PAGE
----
- The Washington Times - Sunday, June 12, 2005

HAVRE DE GRACE, Md. - At 6 a.m., this little town at the head of the Chesapeake Bay reminded me of a sleepy coastal New England hamlet. There were shuttered, quaint antique shops, bed-and-breakfasts, eateries, neat lawns, white houses and clean sidewalks. Through the branches of lush hardwood trees, I caught glimpses of a broad expanse of glistening water.

But once we rolled into Millard E. Tydings Memorial Park and the public launching ramp that awaits boaters who want to fish the Mother River of the Chesapeake, the Susquehanna, I quickly forgot about New England. I saw anglers walking about wearing T-shirts emblazoned with replicas of blue crabs and silly slogans like “Maryland is for crabs.” (Yeah, if you can afford to buy some.) But you quickly got the idea that this, indeed, was Maryland.

The river, which rightfully is identified with Pennsylvania because the majority of it is found there, ends in Harford County’s Havre de Grace area. In this final leg of the Susquehanna, an angling legacy is taking hold. The largemouth bass fishing is said to be unequaled — anywhere.

Just ask Karl Bunch, a 40-something fishing guide who dresses like national bass tournament pros, including the trademark pressed, embroidered shirt that advertises fishing lures, a boat and rod manufacturer and the name of his guide service, Karl’s Bassin’ Adventures.

“The tide is up,” Bunch said. “It’s not the best situation for catching bass up here, but I think there’ll be a few that we can fool.”

No sooner said than done. The boat left the launch area, and no more than 100 yards from the ramp Dale Knupp flicked a plastic worm toward a waterlogged branch that poked up next to an aging bulkhead. Slurp! Just like that, a fat largemouth bass attached itself to the hook.

Knupp looked at me and smiled. “That certainly didn’t take long,” he said, duly impressed.

Bunch, a Havre de Grace tourism promoter if ever there was one, never said a word about the first bass of the day. Instead, he pointed to a lengthy wooden promenade that snaked along the town’s shoreline and made small talk about the joys of bringing the entire family here, eating classic Maryland cuisine and visiting historical sites.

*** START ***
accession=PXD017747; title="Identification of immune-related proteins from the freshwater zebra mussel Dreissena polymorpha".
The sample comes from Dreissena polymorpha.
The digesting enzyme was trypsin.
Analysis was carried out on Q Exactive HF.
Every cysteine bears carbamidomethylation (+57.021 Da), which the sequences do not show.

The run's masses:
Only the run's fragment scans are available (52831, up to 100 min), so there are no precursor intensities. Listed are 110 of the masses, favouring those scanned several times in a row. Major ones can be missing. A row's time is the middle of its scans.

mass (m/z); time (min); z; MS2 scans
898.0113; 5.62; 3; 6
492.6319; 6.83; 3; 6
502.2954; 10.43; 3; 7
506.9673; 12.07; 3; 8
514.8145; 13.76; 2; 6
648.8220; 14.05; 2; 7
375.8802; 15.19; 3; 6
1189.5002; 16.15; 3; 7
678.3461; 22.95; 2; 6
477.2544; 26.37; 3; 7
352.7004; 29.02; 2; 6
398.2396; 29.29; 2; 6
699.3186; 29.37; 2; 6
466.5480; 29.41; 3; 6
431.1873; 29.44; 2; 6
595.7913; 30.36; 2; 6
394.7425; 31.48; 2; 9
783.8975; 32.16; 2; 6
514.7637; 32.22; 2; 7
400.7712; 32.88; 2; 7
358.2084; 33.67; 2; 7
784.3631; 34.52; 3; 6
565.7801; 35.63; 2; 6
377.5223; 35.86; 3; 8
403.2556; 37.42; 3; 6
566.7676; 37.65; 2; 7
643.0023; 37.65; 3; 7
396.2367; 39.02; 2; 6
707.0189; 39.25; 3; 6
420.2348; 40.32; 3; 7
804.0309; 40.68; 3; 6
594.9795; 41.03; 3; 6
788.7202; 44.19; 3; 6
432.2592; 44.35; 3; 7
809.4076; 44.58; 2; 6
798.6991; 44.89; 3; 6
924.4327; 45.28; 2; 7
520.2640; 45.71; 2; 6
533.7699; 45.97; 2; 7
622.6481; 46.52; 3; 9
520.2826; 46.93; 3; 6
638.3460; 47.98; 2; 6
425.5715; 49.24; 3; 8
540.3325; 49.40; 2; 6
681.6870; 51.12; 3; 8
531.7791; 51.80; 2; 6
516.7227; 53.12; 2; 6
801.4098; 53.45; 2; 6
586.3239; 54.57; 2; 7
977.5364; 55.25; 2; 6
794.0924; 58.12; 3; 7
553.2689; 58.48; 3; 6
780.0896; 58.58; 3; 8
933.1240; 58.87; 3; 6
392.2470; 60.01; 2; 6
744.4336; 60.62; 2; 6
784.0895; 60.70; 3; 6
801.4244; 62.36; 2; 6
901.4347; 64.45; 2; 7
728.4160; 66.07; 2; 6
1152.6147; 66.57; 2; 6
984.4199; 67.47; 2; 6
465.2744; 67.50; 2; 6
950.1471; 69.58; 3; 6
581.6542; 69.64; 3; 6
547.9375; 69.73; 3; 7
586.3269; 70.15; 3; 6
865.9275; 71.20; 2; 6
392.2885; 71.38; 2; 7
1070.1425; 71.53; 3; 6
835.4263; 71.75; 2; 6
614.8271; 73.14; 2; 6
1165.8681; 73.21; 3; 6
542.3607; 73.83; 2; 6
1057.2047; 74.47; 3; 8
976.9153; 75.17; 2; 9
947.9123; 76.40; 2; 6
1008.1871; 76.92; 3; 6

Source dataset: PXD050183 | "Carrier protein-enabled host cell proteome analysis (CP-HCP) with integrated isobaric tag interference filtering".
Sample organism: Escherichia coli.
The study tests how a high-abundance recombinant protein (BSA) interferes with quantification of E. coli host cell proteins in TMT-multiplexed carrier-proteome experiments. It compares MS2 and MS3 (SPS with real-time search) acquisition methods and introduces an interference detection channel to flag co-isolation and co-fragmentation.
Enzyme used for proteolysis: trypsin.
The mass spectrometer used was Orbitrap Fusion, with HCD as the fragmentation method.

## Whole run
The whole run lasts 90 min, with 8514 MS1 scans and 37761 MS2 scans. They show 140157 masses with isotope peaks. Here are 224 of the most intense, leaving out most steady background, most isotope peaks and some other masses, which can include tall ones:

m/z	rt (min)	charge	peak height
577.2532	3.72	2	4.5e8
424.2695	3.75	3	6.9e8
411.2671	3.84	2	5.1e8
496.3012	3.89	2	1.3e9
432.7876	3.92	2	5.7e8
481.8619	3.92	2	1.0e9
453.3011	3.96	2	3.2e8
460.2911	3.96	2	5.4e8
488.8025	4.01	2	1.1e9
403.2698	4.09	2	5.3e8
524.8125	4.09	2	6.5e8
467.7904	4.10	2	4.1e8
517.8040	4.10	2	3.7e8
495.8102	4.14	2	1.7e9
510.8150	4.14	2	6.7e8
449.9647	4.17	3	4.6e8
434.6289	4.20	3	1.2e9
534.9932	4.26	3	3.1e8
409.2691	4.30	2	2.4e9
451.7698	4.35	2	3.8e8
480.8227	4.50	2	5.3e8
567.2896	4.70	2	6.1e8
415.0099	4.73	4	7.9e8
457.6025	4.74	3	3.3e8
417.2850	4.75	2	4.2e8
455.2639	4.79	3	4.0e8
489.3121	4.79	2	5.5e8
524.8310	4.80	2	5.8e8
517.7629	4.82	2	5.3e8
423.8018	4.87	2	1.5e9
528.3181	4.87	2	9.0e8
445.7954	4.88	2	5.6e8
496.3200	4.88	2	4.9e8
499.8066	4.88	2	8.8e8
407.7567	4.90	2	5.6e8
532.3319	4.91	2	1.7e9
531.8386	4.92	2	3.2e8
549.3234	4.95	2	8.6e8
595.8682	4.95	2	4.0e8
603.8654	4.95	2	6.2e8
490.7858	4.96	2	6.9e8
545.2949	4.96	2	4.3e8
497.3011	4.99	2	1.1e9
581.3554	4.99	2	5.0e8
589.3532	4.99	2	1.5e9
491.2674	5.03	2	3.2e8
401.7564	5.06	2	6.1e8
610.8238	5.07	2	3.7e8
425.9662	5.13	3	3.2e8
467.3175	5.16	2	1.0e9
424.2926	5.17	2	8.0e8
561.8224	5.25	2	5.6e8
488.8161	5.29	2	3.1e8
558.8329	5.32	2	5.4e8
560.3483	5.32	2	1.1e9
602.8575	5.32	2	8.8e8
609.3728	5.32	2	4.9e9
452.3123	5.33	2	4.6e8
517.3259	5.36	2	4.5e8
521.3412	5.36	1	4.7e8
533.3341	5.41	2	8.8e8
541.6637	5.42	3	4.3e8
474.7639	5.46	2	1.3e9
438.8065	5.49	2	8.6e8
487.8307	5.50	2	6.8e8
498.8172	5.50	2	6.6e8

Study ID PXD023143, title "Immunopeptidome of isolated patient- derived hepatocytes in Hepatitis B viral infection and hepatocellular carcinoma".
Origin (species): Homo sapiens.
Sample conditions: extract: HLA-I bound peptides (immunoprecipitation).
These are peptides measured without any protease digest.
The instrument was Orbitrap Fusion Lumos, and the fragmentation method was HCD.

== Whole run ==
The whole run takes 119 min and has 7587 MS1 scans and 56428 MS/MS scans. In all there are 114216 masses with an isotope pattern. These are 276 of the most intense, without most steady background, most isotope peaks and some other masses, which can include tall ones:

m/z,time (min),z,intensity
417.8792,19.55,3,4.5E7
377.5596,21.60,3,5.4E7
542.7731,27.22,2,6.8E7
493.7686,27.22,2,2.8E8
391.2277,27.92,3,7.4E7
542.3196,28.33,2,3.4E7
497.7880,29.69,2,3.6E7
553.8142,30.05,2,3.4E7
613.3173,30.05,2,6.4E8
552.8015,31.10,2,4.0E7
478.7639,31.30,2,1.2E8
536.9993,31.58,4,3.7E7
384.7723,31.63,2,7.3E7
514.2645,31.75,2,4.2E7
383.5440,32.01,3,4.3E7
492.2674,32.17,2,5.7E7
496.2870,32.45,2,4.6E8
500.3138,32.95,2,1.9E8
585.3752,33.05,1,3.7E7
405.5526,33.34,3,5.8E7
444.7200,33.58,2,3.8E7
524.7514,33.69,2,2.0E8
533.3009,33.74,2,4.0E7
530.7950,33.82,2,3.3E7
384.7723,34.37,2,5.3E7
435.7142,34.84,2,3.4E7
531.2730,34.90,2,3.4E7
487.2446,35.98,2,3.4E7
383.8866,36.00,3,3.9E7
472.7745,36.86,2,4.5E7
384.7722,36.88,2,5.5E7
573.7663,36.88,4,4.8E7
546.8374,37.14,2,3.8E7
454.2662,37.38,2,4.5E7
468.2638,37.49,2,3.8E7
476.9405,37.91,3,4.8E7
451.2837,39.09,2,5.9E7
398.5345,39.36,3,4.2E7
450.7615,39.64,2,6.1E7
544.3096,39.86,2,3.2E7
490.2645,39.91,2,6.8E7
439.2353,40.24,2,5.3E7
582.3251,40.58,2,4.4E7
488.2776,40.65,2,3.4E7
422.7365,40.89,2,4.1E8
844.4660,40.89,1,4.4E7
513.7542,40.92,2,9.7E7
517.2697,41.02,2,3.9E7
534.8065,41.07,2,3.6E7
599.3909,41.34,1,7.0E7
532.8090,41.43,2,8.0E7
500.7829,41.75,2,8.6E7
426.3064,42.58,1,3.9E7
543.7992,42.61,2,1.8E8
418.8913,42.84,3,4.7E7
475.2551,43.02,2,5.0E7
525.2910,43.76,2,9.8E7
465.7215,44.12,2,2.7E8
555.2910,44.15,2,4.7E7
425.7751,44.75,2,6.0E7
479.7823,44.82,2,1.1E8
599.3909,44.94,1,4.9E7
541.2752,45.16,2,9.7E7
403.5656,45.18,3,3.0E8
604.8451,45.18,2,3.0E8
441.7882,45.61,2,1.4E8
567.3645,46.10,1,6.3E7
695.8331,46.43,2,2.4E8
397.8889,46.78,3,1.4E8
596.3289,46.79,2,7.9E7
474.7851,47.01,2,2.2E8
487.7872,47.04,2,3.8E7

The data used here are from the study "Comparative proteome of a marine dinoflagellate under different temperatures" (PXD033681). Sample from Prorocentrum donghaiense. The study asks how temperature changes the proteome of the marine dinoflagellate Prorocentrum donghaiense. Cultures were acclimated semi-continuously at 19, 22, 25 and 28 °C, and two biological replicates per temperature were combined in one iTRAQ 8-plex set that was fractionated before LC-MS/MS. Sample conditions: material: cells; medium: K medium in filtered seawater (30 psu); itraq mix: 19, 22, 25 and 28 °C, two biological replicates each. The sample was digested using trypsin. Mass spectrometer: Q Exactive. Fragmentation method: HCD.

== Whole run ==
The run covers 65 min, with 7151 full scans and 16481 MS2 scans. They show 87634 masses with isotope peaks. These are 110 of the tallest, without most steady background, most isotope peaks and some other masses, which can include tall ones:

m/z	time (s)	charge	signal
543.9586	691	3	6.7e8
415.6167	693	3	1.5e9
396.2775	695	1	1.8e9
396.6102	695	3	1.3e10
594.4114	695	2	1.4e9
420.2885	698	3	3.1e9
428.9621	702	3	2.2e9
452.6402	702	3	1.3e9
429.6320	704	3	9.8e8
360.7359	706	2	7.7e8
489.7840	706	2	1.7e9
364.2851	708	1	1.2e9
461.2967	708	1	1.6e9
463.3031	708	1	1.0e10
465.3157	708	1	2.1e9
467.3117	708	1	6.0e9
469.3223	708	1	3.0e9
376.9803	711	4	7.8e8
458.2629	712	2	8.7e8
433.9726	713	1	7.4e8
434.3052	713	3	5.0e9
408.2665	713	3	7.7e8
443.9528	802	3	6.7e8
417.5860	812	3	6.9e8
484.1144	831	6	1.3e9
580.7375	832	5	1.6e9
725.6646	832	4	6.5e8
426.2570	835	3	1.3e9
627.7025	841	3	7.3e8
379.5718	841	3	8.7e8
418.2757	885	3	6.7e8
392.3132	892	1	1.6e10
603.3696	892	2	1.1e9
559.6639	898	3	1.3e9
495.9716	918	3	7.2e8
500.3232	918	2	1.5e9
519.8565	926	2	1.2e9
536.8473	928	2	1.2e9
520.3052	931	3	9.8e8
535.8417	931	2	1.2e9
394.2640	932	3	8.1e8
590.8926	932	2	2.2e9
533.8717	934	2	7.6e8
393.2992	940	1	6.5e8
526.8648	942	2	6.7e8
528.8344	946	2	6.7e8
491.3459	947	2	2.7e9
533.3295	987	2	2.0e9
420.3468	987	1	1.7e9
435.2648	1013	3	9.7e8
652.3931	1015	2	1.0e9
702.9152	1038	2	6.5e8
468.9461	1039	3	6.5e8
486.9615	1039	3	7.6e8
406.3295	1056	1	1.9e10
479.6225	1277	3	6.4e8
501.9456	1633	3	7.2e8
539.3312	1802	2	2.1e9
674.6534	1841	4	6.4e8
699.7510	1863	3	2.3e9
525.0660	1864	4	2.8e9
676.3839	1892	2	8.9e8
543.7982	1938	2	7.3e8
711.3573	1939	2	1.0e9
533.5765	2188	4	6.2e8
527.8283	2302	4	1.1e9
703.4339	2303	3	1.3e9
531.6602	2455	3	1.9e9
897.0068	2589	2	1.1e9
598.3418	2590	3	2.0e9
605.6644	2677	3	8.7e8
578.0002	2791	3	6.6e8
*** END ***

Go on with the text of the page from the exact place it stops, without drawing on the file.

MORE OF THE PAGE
Pretty soon, though, as he maneuvered about with a quiet electric trolling motor, he had to get back to the subject of fishing. In a place known as Apartment Cove, Knupp and I both nailed well-fed, chunky largemouth bass.

Folks, we’re talking about catching bass in a portion of the river where apartment dwellers probably could cast a line from their balconies and reach the water.

Bunch was anxious to give us the grand tour of an open river area adjacent to the famed Susquehanna Flats, including the Back Channel and Swan Creek. He silently moved the boat along as the tide receded, with all three of us alternately casting spinnerbaits with chartreuse-and-white skirts or scented plastic worms. In more instances than not largemouth bass would slam into the lures.

He also ran back inside the river to a new townhouse development known as Canvasback Cove, where we cast to rip rap rocks and dense sets of pilings, then upstream under the railroad bridges and Garrett Island, where Knupp hooked a smallmouth bass.

Our guide did a fine job. He’s a Coast Guard-licensed captain whose guide service is only two years old, but he has fished the Susquehanna for 18 years and knows every nook and cranny of this waterway. If you get together with him, ask what’s up with the Don Johnson three-day “beard.” He will laugh out loud.

Reach him via [email protected] or by cell phone at 410/459-7445.

Look for Gene Mueller’s Outdoors column Sunday and Wednesday and his Fishing Report on Thursday, only in The Washington Times. E-mail: gmueller@washingtontimes.com.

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